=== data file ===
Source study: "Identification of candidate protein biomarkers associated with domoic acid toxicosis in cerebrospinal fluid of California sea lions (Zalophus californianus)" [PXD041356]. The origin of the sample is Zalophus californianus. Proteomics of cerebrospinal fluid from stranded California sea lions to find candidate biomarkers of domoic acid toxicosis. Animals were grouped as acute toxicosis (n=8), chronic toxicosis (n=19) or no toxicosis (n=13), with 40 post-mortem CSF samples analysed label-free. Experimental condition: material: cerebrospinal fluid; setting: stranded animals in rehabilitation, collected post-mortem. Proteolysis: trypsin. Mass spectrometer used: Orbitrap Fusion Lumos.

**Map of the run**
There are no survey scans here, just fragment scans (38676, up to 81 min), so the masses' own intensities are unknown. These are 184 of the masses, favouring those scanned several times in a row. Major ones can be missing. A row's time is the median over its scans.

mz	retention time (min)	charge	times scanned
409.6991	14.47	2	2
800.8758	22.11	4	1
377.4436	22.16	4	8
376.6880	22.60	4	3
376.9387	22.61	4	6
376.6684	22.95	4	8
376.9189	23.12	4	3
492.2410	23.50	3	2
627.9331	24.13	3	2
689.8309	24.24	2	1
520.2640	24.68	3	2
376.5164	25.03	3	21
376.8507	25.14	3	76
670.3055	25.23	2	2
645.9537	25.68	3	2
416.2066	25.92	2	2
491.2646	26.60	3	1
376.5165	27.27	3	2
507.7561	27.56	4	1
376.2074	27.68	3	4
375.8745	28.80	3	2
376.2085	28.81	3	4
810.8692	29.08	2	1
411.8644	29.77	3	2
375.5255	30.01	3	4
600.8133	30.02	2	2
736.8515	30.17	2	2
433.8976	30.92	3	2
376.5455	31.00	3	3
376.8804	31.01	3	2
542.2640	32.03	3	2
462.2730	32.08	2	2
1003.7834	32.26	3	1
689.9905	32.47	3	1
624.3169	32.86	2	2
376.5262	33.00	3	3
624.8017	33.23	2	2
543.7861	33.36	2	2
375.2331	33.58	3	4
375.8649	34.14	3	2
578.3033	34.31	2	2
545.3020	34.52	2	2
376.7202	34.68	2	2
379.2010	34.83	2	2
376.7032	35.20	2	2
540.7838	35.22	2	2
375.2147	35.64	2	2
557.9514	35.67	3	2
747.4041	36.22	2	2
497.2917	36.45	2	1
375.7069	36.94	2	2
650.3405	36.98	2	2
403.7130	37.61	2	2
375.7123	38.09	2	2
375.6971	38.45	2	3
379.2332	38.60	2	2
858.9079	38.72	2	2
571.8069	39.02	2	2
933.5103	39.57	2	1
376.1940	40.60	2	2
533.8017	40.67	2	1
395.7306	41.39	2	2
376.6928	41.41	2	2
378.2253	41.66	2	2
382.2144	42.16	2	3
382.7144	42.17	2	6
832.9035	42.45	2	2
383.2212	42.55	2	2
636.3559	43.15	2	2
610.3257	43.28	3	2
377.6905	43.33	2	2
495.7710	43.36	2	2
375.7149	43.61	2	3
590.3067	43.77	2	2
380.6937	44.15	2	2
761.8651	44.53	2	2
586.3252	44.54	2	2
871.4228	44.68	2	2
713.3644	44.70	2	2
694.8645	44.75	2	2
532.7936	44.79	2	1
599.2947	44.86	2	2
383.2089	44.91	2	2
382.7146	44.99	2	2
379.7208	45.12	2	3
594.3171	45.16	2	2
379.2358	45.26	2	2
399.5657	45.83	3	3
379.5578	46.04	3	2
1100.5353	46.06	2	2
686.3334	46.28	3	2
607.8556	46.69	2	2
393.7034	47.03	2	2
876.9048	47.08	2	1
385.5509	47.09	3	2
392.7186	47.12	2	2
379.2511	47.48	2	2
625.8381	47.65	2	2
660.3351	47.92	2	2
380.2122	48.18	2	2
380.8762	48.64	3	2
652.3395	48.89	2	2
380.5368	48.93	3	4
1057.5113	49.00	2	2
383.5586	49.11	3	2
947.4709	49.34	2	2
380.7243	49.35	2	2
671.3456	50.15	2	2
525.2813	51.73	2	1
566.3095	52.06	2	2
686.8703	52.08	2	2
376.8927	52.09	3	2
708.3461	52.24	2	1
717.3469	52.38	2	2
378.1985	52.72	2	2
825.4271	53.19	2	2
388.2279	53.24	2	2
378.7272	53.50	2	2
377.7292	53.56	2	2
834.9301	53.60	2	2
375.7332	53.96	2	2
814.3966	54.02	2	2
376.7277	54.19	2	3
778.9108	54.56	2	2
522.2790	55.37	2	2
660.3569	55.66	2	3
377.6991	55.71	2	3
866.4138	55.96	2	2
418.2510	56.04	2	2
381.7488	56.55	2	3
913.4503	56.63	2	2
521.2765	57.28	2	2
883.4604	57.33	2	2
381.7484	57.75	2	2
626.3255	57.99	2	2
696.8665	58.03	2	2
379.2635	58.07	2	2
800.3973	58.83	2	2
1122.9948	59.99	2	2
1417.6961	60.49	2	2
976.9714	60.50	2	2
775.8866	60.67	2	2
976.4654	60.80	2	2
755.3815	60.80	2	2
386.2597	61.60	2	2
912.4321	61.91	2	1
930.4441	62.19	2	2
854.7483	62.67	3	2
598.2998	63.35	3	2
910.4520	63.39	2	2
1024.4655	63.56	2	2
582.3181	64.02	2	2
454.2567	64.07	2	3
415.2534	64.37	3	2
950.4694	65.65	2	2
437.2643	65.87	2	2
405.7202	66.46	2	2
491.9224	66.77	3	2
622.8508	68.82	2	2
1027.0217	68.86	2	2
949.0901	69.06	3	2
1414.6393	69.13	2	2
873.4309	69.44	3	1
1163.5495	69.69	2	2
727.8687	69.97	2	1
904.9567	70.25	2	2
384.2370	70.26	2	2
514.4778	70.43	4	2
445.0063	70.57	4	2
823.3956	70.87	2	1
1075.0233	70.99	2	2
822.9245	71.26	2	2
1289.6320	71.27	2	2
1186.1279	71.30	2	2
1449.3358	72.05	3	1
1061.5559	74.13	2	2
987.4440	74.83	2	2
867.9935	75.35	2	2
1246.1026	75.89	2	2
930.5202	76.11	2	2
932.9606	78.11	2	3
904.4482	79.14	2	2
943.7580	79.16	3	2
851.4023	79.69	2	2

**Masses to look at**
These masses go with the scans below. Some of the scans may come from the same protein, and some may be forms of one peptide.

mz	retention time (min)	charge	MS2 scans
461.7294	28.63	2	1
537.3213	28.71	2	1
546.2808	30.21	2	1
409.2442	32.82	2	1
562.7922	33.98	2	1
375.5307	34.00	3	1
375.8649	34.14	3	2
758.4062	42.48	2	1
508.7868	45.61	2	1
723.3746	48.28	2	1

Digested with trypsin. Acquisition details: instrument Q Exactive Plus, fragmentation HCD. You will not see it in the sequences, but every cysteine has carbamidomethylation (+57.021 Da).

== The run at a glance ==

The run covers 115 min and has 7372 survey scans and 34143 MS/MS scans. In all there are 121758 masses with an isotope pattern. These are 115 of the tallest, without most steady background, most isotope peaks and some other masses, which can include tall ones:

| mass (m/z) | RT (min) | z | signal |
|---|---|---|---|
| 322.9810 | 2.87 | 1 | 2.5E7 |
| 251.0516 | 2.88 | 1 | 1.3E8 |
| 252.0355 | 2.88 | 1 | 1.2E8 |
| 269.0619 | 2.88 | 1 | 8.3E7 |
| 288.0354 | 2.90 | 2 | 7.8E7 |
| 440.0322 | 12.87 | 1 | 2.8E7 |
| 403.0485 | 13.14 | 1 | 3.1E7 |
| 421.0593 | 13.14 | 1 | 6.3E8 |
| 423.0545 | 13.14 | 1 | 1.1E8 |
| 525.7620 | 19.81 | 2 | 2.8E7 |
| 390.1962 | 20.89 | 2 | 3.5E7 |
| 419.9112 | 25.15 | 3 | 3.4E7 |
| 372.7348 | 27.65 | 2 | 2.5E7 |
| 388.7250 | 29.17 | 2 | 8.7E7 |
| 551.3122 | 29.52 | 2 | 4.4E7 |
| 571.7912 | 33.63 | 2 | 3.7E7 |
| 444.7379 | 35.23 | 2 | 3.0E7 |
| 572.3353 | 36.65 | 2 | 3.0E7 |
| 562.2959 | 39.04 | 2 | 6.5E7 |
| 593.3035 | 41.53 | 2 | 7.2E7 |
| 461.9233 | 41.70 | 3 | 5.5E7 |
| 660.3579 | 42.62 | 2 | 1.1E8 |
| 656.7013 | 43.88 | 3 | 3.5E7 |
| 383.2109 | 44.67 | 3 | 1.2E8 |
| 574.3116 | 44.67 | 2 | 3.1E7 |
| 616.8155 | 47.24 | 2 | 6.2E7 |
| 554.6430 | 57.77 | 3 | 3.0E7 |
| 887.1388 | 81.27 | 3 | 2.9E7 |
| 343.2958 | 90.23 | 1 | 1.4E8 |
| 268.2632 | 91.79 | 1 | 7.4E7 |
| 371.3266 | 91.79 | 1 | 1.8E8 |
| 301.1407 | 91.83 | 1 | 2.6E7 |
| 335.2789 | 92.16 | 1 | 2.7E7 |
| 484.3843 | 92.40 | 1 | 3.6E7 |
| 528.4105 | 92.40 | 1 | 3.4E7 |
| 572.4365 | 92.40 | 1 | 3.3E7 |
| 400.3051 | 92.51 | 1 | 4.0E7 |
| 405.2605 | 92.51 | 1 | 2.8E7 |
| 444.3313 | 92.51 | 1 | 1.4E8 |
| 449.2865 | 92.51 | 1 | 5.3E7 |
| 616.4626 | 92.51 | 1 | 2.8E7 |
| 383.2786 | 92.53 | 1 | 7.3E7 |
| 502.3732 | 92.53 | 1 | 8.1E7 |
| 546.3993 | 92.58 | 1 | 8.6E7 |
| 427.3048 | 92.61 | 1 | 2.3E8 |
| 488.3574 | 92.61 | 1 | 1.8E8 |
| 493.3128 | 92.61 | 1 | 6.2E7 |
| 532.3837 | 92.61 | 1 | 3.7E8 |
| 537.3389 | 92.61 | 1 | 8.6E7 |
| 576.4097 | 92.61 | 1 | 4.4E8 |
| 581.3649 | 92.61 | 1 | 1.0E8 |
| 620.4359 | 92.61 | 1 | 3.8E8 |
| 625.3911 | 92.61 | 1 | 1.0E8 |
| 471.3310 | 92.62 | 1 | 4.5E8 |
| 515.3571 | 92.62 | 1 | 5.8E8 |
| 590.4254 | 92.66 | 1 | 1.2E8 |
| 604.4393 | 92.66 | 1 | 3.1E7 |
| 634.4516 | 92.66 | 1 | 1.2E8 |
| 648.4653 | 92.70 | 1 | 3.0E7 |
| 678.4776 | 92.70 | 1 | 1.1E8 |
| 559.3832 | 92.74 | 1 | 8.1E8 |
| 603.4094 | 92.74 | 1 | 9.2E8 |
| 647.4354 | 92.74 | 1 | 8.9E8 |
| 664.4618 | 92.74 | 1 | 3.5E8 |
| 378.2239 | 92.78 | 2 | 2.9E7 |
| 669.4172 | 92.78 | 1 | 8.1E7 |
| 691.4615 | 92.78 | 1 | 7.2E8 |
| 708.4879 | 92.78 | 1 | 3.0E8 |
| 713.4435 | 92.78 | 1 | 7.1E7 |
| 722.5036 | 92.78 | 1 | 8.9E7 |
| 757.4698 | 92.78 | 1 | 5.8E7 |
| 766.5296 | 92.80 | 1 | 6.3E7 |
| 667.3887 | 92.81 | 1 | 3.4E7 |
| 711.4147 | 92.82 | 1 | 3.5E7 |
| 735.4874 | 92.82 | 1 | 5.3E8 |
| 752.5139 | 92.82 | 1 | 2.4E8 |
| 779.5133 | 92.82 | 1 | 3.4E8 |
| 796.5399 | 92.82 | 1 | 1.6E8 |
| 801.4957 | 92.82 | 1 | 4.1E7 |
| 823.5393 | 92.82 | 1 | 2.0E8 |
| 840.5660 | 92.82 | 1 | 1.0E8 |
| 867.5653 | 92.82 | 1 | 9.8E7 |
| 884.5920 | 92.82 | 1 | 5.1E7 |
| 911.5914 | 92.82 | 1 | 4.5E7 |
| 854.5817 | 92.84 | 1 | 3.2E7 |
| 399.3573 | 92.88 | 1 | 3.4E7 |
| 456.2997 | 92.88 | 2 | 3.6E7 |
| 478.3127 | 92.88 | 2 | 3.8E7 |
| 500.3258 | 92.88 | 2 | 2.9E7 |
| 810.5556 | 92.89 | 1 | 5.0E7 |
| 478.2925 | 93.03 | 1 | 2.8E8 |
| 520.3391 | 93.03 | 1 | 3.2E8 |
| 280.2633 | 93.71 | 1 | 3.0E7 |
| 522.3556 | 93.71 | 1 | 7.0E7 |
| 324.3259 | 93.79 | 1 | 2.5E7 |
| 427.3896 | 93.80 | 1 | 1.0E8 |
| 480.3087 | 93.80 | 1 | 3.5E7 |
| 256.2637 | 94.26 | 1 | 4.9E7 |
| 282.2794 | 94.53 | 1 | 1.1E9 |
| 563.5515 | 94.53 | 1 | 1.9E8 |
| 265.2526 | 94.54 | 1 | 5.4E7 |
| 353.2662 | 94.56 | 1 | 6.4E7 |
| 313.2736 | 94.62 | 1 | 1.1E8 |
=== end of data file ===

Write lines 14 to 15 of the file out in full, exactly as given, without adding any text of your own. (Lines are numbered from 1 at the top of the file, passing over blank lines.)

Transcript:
689.8309	24.24	2	1
520.2640	24.68	3	2